One of the reasons I love the soap opera that is the Macintosh is how some rumors simply never, ever die. The Apple tablet and the Apple PDA are two great examples, but here’s another case in point: the 1997 promise of a write-once, run-anywhere programming environment called “Yellow Box” that would enable Mac developers to distribute applications to various platforms with almost no additional effort.
The irony of this is earlier this week, as I have tinkered with the new Safari beta on my work XP machine, I have been thinking about how intriguing it would be if this heralded the revival of the yellow box. I don’t know if that makes me prescient or rabid, but it confirms me as a long-time devotee. Surprise to you all, I know. Either way, I enjoyed seeing this appear: Mac Rumors: Yellow Box for Windows Still Exists?
As for Safari on Windows, I have read all sorts of commentary on the issue since Monday’s announcement. I covered this a bit that day, and since then I’ve noticed a few columns (Gartenberg and Gruber) that helped explain the riddle to me, as well as a few (Cringely) that did not help me. The one that seems to make the most sense is here, by Bertrand LeRoy, who describes this as an ’emulator’ of sorts for iPhone development.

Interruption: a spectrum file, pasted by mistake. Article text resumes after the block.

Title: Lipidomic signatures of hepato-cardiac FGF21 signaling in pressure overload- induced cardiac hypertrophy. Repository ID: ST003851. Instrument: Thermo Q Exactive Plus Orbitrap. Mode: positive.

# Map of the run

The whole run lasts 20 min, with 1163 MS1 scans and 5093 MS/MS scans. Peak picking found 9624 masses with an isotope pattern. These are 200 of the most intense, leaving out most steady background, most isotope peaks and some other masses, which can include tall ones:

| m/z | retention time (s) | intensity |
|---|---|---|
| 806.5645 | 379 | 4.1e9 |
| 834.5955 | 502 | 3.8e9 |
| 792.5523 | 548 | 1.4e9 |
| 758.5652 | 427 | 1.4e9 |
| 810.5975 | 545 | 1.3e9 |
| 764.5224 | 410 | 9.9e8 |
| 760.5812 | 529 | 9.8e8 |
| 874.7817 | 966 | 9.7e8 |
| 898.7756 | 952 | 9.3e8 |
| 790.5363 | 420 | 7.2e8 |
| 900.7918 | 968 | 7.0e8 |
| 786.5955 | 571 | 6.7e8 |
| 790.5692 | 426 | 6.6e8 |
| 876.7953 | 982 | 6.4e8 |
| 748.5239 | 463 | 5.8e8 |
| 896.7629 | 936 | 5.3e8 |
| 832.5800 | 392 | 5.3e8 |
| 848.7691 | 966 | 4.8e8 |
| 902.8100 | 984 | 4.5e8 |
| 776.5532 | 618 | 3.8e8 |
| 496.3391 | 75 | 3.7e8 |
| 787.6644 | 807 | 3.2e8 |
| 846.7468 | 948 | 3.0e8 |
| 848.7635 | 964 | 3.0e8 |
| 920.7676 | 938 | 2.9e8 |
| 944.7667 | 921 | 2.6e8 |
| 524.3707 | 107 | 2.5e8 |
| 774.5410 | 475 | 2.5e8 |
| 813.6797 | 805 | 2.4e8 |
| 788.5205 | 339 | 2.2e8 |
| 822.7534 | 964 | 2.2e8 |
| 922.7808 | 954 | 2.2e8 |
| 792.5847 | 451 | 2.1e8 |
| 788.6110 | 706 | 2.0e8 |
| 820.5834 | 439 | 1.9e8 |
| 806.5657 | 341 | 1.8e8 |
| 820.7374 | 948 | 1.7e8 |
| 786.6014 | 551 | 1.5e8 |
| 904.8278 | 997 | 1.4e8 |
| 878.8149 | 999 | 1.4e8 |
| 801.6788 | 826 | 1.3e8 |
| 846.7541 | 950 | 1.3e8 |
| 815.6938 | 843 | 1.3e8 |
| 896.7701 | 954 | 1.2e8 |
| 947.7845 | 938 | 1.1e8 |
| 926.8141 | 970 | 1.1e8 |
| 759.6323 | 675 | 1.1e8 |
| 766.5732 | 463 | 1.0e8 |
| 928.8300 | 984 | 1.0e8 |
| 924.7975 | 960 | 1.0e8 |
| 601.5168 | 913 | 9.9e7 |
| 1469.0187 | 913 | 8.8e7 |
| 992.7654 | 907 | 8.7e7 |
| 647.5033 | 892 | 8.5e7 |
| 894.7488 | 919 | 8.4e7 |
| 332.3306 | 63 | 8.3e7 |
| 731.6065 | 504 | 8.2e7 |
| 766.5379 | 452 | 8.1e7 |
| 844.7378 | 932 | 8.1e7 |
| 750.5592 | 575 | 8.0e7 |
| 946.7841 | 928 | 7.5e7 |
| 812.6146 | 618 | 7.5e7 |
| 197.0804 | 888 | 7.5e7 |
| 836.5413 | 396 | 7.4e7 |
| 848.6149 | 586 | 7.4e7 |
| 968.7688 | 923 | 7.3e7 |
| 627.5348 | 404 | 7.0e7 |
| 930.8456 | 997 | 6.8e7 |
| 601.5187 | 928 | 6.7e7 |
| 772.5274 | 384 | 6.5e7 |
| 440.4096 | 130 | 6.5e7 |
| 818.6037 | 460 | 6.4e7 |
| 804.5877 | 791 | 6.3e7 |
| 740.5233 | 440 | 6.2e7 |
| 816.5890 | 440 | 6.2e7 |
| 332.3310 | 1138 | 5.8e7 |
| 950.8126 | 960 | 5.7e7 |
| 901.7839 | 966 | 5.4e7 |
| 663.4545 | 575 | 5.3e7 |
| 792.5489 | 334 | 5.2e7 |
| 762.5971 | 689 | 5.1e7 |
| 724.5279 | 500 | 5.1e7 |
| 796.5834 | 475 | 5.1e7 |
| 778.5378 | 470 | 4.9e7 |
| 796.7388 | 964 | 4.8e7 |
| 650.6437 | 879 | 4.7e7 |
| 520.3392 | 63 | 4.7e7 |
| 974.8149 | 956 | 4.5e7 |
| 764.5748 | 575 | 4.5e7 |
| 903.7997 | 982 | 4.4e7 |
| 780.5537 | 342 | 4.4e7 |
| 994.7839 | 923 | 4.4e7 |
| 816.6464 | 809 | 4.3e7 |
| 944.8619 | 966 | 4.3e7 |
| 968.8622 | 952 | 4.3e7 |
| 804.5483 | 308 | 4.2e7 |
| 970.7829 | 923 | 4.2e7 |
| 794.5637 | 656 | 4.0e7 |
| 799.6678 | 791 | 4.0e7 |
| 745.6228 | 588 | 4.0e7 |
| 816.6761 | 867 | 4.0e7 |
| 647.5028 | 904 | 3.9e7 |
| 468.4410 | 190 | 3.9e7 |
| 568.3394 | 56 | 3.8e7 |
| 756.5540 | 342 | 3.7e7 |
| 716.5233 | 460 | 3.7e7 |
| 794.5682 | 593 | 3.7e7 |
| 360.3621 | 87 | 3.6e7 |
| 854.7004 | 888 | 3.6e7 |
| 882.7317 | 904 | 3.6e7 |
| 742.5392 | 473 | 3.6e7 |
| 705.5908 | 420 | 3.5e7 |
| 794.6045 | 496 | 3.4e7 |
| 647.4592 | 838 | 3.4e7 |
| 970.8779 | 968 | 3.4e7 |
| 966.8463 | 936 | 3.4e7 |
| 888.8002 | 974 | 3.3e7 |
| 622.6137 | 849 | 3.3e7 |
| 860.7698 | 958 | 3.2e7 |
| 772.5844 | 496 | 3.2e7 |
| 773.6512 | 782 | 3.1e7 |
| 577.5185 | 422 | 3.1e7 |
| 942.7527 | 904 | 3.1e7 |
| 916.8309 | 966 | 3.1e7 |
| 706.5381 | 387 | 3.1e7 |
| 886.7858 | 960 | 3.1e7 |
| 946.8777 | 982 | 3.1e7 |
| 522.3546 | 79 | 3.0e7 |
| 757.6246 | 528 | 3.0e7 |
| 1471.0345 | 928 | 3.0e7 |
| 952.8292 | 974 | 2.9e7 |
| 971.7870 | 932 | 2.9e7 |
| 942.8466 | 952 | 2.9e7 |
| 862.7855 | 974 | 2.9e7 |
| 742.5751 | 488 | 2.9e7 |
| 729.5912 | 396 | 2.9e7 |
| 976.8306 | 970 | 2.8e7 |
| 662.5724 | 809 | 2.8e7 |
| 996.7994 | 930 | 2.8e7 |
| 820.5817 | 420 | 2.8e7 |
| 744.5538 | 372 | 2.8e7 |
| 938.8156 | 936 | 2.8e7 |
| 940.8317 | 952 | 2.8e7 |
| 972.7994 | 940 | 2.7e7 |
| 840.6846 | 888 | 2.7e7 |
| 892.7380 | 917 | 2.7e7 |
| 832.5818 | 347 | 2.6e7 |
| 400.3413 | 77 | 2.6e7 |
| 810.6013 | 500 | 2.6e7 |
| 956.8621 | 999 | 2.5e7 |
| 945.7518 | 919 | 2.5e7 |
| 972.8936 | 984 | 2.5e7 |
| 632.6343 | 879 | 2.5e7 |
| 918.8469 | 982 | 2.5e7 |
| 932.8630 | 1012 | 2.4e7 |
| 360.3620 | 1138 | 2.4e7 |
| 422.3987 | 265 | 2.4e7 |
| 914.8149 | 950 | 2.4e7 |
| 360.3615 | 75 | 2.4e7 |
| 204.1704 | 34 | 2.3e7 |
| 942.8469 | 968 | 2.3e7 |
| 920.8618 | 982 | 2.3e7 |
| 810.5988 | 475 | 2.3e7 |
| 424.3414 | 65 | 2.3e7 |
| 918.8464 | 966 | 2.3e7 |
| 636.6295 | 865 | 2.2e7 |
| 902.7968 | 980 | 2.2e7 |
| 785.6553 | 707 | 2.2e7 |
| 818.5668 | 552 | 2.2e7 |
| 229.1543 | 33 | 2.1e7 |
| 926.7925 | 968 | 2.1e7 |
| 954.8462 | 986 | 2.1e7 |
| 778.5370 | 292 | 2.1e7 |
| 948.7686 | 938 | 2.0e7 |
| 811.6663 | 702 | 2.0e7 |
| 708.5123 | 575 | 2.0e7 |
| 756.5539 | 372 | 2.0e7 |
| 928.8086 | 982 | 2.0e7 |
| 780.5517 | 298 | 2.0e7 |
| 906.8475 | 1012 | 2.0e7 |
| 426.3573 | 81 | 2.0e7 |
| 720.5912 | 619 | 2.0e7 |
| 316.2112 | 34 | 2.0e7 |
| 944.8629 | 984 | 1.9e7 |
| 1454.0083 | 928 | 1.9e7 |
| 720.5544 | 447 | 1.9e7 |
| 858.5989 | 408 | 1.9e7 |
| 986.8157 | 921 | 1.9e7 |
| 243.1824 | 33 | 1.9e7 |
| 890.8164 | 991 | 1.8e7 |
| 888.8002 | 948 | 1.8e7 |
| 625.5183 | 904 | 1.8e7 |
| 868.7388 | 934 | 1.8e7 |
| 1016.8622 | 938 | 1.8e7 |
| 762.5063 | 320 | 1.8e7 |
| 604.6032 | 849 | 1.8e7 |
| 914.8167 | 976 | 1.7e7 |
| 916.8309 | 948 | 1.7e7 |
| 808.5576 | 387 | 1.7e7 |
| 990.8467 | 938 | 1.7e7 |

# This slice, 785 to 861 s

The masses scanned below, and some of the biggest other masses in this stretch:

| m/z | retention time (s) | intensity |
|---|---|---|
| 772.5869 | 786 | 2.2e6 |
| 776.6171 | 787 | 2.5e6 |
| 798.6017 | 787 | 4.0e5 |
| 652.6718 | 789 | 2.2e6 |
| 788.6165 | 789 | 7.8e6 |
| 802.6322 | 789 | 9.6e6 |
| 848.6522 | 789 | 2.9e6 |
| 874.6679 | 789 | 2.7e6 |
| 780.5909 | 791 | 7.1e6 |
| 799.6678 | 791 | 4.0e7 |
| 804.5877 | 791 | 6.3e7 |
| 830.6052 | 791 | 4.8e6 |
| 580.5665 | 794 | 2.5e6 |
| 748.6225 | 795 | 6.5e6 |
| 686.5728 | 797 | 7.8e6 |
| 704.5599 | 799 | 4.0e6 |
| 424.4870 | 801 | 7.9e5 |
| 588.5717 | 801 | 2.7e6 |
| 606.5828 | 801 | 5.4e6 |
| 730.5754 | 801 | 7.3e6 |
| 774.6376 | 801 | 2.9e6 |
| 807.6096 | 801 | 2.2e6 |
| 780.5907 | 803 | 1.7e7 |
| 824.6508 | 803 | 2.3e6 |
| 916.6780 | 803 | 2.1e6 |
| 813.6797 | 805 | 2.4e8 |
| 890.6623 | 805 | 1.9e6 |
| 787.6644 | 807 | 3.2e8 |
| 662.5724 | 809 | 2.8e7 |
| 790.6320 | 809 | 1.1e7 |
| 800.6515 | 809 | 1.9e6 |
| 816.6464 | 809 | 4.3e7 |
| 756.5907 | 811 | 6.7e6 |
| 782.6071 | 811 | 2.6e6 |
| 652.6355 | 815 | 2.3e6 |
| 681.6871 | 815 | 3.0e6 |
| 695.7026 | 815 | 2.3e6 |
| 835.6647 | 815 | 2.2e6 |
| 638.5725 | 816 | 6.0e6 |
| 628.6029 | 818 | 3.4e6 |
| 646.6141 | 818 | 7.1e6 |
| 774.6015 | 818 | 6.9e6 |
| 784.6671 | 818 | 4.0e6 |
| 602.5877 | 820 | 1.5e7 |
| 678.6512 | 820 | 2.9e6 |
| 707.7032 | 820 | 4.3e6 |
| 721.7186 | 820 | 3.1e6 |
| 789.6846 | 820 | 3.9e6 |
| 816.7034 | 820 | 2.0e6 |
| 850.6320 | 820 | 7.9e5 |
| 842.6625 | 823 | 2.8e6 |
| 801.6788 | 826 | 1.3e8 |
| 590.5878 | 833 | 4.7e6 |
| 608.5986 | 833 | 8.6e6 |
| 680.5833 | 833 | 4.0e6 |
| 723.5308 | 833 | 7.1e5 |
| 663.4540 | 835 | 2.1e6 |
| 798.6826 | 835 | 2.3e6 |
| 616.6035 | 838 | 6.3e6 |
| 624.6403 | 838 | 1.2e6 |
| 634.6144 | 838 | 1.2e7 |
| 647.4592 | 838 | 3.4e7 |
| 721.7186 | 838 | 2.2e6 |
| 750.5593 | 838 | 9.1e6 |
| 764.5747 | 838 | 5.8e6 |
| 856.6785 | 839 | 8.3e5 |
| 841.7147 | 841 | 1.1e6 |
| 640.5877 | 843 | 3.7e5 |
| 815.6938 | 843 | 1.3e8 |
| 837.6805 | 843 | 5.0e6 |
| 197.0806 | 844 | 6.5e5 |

Its one and only purpose is to make sure that devs who work on PC can build apps that will run on the iPhone and on the Mac. Especially the iPhone: when you have relatively little screen real estate, making your UI fit is no easy task, and the closer the browser on your dev machine is to the real thing, the better.
I think that’s what’s really going on here, and the money they make from the Google searches is simply gravy.
Composed while listening to The Mavericks’ “There Goes My Heart” from What A Crying Shame (1994). Listen here.